It’s not idle advice. Although Russians aren’t Europe’s biggest boozers – the French imbibe more – they’re certainly drinkers to be reckoned with. It can lead to some improbably raucous parties, particularly when combined with the somewhat manic Slavic spirit.

Attending a wedding recently, by about 3pm the groom and ten of his friends were dancing shirtless in the middle of the room to the tune of “Slavic Sky” – a patriotic ditty whose lyrics declare: “Here under the cover of heaven/ We were born […] All of this is our land!” Not only did their performance scarcely raised an eyebrow, it won them a handsome round of applause.

As I watched slightly gawp-mouthed, a fellow party goer came up and asked me: “Weddings must be very serious and boring in England, yes?” Until that moment I hadn’t particularly thought so, but I suddenly found myself reconsidering the point. 

Nor was anybody worrying about Covid-19 regulations. In contrast to the constant discussions about the number of attendees permitted at weddings in the UK, such occasions continue completely as normal here. No doubt there is something right in Rod Liddle’s recent observation that the further east one heads in Europe, the less they care about coronavirus.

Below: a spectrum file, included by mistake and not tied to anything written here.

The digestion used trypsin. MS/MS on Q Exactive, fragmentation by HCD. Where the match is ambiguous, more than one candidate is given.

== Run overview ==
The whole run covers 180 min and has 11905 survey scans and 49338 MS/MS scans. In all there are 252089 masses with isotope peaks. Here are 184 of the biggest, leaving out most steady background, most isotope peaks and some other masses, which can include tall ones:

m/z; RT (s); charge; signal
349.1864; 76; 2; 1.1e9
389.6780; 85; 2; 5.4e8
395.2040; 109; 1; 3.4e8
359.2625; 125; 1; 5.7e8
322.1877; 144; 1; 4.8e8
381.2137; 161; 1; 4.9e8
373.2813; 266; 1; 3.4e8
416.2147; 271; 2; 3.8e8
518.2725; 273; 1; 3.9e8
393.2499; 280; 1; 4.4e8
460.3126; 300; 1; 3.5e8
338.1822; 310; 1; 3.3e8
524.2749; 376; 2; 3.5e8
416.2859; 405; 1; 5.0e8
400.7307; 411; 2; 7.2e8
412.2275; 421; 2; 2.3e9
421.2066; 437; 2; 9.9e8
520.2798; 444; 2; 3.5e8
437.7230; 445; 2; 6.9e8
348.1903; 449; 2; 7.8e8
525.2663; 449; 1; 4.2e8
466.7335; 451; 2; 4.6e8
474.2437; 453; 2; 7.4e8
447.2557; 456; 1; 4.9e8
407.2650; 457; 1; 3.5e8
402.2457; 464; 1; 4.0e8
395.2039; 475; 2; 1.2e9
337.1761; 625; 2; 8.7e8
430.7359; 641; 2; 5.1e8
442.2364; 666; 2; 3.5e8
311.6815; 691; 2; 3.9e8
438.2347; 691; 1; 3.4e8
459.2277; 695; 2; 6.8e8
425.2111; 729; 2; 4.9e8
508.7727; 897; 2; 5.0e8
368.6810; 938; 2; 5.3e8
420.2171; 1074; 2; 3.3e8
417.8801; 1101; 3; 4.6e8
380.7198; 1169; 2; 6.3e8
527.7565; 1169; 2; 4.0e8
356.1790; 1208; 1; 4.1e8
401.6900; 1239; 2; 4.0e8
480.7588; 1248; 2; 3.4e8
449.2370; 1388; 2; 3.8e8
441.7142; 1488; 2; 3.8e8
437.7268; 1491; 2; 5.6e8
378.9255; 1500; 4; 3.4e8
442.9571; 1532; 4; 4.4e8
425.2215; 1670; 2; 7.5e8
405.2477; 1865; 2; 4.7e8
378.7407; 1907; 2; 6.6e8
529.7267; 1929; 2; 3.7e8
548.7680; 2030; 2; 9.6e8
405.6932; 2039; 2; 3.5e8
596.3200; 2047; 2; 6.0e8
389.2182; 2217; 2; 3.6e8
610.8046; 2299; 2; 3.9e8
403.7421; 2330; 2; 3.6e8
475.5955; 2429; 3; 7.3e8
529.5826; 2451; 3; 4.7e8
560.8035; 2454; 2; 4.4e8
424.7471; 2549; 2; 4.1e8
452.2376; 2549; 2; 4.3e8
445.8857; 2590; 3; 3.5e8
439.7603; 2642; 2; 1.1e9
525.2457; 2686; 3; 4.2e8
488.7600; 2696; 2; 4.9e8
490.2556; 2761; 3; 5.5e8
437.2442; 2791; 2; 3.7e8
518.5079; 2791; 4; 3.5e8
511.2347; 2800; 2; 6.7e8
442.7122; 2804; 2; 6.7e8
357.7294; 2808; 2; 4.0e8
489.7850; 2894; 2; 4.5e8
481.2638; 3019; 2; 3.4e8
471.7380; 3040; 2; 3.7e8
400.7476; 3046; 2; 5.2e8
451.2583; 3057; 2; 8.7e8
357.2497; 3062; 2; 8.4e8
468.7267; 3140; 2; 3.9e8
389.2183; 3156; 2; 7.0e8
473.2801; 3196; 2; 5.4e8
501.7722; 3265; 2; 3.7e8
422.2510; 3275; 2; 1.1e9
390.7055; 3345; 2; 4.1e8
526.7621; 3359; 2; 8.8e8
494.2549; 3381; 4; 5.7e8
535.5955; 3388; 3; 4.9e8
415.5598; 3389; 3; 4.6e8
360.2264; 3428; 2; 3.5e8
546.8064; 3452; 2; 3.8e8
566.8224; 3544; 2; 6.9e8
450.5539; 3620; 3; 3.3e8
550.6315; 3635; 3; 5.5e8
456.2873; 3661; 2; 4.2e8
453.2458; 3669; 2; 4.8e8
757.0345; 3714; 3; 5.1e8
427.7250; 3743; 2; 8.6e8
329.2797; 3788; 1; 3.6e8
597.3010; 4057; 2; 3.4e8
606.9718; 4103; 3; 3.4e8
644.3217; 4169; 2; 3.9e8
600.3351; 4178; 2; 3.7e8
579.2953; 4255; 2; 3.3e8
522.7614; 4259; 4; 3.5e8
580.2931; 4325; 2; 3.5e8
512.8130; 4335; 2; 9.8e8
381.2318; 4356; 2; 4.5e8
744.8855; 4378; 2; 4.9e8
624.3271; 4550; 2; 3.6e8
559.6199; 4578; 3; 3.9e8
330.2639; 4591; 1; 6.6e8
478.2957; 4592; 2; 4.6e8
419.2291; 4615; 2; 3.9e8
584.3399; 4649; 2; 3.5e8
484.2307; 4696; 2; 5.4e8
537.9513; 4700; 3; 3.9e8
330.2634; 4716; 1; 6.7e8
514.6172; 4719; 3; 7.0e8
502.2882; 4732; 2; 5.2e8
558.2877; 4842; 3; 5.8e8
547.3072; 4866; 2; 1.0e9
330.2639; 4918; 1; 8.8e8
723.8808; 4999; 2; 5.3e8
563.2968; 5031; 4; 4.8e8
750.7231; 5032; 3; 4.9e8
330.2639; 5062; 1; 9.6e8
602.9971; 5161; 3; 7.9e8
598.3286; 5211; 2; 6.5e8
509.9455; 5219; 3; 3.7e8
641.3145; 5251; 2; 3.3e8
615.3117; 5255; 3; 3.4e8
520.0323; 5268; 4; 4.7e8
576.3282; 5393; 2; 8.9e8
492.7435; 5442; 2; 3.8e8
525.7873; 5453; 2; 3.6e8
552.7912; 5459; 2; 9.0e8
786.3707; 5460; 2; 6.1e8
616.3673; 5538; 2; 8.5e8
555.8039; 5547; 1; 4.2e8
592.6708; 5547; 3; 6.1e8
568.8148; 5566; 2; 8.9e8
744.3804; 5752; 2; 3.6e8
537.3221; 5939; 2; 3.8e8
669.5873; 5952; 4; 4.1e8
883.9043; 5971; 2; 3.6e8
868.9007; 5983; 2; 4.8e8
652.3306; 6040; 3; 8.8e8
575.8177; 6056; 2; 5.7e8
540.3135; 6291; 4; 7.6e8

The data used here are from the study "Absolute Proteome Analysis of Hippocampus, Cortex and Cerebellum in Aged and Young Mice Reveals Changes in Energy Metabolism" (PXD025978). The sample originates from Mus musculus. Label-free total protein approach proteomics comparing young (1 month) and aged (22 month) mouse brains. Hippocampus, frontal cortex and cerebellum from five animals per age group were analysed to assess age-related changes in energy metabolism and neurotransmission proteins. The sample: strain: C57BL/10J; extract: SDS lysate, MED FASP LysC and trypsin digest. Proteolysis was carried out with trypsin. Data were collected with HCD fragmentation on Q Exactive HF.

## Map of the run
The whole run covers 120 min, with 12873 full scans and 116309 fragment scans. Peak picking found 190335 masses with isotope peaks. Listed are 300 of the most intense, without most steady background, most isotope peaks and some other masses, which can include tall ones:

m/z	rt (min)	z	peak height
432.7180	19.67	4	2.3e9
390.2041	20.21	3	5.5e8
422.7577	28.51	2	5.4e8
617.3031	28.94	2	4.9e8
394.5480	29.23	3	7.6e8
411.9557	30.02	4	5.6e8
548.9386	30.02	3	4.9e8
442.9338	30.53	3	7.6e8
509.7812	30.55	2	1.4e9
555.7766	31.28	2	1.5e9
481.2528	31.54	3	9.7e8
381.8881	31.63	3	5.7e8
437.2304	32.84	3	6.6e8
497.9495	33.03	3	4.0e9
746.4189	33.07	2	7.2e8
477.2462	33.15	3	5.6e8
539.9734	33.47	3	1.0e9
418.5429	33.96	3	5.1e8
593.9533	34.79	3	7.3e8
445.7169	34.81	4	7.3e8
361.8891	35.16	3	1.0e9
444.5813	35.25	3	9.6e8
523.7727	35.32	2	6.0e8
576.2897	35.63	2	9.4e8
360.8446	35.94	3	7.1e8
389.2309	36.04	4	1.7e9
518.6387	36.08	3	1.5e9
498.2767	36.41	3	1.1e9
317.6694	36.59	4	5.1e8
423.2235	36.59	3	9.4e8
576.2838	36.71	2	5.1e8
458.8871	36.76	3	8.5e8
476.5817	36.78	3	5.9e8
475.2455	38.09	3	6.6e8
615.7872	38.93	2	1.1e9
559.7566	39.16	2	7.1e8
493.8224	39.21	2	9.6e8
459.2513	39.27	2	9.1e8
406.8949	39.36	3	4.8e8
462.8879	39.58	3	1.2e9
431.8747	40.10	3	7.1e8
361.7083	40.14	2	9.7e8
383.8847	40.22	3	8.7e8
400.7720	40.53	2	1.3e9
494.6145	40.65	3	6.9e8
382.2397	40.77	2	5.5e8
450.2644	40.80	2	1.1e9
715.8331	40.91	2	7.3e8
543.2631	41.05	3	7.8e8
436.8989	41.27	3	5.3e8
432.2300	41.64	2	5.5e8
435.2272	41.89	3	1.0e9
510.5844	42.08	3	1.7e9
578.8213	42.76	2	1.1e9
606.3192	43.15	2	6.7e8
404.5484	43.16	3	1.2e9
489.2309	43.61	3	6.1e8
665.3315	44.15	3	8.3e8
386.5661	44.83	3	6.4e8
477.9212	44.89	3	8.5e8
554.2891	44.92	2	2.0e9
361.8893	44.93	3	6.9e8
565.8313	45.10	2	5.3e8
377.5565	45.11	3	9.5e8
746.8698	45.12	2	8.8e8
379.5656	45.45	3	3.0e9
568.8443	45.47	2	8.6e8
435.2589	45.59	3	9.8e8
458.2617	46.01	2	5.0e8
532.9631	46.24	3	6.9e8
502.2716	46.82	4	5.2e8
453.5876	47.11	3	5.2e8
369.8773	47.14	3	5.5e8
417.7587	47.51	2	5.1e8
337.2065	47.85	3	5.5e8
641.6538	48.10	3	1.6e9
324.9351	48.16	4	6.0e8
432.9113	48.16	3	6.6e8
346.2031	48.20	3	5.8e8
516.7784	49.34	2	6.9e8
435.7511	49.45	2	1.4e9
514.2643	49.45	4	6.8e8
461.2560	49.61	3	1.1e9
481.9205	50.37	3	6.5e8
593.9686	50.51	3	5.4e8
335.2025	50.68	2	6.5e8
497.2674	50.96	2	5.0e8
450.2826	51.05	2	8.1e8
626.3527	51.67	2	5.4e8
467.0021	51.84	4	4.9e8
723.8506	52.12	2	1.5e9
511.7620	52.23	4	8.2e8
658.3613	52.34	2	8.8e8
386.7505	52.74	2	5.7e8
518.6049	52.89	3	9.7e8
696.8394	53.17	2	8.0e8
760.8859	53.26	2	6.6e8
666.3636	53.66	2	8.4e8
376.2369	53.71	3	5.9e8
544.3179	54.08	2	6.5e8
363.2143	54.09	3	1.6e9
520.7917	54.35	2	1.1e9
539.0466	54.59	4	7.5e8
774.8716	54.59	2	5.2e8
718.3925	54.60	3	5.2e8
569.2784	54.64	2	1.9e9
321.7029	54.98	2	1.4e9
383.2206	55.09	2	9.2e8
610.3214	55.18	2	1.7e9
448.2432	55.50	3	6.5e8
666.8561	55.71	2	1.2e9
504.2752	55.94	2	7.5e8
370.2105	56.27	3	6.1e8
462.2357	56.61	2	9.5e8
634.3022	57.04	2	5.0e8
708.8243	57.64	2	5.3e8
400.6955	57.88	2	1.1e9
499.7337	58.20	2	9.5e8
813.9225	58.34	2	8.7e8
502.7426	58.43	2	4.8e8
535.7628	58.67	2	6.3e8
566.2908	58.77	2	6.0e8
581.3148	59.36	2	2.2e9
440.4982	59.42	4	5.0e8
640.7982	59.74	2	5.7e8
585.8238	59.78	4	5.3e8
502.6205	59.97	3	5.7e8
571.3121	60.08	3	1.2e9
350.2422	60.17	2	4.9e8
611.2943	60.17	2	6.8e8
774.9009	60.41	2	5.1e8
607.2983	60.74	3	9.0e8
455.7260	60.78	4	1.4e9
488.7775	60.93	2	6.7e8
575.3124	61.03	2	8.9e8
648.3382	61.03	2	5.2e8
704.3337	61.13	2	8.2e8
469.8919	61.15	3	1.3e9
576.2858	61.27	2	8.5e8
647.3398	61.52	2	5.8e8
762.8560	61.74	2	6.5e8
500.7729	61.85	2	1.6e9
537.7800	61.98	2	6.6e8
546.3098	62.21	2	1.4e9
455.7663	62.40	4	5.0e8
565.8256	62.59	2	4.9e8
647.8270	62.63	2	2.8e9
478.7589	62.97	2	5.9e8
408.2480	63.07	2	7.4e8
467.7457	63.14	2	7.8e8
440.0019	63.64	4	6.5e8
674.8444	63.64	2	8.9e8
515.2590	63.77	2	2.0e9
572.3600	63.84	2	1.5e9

As I type out this article on my phone on the St Petersburg metro on a Sunday evening, hardly anyone is wearing a mask. Those who are, have it pulled down across their chin. A lone LED panel at the end of the train scrolls struggles in vain, pleading with passengers to wear bits of PPE. 

Most will have entered the metro station wearing a mask, only to take it off the moment they get past the turnstile. It’s the same in shopping malls too. The face mask has become an entry ticket, with security guards and punters saving each other a great deal of trouble by going through the ritual of pretending to wear one for a few fleeting seconds.

It’s hard to say where the scepticism comes from. Is it the fatalism of the Russian character, or the scepticism Russians have towards the “official message”?